MEMBER: Modern Language Association of America (chair of Division on Black American Literature and Culture, 1996), American Literature Association, Association of Governing Boards of Colleges and Universities, College Language Association (president, 1994-96), National Council of Teachers of English, Association of Departments of English (member of executive committee, 2002-04), MELUS, Richard Wright Circle, Langston Hughes Society (president, 2000-04), Zora Neale Hurston Society, Middle Atlantic Writers Association, South Atlantic Modern Language Association (president of administrative committee, 2002), South Atlantic Association of Departments of English, Black Caucus of the National Council of Teachers of English and Conference on College Composition and Communication.

AWARDS, HONORS: National Endowment for the Humanities, fellowship, 1985, grant, 1991; Carolina minority postdoctoral scholar, 1986-88; The Sermon and the African-American Literary Imagination was selected by Choice as an "outstanding academic book" for 1995.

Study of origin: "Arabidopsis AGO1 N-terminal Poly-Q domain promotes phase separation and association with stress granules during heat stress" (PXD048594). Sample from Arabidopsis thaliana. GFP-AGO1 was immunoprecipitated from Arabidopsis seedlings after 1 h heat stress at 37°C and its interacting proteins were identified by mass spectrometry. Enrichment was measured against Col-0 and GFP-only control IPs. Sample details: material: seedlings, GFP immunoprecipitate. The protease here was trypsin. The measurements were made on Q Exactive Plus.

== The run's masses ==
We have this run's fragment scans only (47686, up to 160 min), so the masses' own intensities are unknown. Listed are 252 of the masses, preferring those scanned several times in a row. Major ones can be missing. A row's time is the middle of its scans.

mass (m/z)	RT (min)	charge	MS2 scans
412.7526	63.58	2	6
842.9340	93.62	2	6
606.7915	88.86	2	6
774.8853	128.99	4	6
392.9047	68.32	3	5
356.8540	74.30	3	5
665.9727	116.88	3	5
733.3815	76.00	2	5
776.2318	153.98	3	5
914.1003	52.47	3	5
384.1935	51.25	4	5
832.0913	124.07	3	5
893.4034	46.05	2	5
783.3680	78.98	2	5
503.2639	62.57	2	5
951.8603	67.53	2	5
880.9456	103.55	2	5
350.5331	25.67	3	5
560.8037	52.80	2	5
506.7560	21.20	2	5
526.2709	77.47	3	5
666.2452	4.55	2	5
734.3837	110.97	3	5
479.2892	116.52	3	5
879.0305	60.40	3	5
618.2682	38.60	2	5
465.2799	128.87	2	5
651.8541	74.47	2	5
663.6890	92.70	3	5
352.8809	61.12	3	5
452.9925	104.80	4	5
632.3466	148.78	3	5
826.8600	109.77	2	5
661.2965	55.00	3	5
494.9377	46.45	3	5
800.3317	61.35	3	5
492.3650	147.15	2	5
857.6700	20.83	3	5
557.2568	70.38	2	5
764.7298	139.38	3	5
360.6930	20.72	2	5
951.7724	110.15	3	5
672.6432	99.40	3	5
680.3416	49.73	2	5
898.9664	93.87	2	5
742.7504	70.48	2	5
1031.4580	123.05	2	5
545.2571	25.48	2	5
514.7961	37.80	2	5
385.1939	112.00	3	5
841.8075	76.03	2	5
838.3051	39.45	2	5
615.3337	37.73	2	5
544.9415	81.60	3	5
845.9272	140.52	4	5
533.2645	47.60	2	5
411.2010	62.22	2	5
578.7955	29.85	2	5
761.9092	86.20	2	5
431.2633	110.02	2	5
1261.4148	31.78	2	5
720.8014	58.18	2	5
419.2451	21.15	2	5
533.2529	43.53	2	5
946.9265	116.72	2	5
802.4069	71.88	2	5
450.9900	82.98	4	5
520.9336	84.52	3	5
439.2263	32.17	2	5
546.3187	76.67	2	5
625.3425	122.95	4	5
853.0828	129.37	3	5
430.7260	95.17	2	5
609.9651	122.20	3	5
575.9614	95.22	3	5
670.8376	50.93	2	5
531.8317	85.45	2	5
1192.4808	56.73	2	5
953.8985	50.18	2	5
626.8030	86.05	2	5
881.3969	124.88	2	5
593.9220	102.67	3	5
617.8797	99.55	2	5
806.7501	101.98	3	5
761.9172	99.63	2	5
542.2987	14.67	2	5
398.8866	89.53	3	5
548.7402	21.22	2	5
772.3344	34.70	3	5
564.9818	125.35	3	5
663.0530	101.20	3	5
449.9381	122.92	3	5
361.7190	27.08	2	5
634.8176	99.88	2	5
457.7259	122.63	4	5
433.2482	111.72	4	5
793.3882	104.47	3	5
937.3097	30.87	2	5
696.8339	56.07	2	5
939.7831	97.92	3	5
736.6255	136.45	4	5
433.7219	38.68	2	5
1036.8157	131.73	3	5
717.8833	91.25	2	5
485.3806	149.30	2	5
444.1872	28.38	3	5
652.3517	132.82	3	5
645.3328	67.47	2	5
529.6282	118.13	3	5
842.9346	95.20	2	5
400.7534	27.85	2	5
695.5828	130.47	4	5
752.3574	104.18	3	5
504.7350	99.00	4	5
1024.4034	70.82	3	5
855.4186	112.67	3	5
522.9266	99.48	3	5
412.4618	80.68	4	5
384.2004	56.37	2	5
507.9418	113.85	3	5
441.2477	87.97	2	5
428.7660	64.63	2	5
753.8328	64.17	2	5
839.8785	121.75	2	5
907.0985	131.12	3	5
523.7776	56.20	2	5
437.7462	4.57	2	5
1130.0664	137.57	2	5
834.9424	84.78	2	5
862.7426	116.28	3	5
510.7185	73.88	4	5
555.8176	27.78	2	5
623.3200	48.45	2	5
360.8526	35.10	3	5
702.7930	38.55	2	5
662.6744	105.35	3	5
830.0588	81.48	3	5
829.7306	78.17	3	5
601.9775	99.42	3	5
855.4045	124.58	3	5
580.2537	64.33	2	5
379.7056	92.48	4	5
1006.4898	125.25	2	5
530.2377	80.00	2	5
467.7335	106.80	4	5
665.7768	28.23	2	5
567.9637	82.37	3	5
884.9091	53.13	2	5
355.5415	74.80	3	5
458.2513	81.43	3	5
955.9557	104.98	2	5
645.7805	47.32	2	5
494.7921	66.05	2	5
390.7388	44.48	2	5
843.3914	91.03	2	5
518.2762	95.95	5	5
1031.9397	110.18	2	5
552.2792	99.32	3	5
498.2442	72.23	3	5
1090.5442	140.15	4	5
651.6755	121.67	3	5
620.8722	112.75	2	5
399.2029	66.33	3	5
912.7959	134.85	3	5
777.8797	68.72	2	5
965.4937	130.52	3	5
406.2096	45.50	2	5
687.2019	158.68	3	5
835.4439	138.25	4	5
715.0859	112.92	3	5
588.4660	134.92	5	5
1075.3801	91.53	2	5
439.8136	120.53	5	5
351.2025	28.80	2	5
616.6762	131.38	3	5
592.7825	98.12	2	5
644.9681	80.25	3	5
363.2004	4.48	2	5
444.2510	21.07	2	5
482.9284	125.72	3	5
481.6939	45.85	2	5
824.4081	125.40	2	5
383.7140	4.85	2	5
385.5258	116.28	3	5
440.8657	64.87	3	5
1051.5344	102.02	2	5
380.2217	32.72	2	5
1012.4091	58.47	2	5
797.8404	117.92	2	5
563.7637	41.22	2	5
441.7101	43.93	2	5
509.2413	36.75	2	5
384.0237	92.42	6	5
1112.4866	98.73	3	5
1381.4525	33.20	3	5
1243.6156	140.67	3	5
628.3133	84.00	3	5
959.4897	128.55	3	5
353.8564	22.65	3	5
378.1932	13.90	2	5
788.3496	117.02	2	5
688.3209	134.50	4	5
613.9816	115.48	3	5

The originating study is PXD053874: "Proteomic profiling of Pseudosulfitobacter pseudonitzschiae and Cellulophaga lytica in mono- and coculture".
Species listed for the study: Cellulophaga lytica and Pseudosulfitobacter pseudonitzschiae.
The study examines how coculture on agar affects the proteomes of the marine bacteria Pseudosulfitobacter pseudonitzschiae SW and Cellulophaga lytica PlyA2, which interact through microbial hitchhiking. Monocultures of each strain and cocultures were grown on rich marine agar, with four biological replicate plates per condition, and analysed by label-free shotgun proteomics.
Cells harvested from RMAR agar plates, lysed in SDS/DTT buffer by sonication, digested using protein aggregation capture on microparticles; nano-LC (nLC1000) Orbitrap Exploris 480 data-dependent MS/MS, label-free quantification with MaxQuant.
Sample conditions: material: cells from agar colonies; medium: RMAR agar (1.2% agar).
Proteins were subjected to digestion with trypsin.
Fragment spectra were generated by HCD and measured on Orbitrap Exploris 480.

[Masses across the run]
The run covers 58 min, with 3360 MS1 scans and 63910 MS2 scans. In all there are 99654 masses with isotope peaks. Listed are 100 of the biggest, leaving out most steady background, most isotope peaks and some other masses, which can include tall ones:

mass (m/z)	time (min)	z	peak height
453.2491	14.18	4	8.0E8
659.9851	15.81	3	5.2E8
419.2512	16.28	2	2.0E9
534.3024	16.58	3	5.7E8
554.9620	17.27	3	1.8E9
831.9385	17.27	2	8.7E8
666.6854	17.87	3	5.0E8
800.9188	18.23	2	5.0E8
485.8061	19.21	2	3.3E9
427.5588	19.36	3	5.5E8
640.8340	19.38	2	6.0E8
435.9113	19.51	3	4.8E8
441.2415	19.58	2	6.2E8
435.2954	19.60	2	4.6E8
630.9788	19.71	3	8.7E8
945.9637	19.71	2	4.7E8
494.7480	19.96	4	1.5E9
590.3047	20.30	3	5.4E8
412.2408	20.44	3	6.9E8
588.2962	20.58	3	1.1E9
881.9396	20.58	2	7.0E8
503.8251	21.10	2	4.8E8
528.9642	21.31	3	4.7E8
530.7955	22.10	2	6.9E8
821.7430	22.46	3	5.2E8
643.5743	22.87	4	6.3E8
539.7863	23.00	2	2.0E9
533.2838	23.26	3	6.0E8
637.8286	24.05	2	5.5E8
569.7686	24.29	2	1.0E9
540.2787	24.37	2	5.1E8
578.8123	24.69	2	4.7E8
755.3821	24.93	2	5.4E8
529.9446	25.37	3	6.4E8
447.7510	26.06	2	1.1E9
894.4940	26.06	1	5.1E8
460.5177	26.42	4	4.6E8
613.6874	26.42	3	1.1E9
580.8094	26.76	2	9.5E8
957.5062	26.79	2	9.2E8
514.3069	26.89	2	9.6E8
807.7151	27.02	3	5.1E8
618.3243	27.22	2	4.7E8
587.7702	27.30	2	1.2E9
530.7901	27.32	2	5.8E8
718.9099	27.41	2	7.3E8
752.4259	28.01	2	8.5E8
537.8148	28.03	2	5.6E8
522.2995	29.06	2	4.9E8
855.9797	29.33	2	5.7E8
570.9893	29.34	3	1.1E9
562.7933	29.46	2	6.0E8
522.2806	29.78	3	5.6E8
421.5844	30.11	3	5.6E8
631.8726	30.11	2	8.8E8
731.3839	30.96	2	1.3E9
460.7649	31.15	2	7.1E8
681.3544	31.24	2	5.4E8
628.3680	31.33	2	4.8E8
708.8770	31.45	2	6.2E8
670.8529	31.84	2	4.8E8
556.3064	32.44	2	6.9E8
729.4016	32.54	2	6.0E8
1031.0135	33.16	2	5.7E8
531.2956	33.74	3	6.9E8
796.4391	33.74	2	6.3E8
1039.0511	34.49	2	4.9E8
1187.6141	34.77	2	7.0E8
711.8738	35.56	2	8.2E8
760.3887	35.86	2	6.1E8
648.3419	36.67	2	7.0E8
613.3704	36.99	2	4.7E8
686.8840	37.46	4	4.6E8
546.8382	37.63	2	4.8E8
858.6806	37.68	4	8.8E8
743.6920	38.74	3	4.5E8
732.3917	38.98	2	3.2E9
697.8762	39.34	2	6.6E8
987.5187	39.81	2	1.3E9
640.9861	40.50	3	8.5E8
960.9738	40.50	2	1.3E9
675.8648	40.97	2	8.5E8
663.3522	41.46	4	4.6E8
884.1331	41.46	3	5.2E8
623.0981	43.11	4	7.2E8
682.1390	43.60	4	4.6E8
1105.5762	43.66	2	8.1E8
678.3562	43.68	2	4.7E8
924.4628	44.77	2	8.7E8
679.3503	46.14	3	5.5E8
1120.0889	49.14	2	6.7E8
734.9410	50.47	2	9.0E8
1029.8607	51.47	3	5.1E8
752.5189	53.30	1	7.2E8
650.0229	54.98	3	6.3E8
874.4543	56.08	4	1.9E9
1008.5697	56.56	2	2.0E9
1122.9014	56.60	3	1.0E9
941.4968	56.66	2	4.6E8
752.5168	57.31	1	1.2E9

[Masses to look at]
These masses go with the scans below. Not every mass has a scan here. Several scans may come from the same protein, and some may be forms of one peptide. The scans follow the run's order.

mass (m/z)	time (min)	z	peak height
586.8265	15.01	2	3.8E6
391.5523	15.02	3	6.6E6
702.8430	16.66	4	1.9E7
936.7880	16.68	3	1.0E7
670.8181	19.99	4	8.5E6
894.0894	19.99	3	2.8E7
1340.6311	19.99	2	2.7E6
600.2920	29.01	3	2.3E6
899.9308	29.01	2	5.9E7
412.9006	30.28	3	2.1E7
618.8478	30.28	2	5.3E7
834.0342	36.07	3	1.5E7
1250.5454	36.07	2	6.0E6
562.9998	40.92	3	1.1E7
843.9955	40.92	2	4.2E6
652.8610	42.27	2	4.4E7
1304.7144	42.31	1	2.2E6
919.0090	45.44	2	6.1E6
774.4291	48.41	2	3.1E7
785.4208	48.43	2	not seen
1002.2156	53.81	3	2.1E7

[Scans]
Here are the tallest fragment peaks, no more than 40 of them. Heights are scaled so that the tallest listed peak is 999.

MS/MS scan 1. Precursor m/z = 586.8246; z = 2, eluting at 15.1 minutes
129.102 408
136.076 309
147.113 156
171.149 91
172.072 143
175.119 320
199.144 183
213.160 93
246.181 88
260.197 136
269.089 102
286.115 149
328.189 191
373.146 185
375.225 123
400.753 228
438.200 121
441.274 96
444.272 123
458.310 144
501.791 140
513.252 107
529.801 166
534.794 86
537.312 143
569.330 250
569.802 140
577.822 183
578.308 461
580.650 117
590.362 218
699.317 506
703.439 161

The Sermon and the African-American Literary Imagination, University of Missouri Press (Columbia, MO), 1994.

(Editor) Recovered Writers/Recovered Texts: Race, Class, and Gender in Black Women's Literature, University of Tennessee Press (Knoxville, TN), 1997.

(Editor, with others) The Collected Works of Langston Hughes, Volume 4: The Novels: "Not without Laughter" and "Tambourines to Glory," University of Missouri Press (Columbia, MO), 2001.

(Editor and author of introduction) The Souls of Black Folk: One Hundred Years Later, University of Missouri Press (Columbia, MO), 2003.

(Editor, with Ethel Young Minor) The Library of Black America Collection of Black Sermons, Lawrence Hill Books (Chicago, IL), 2004.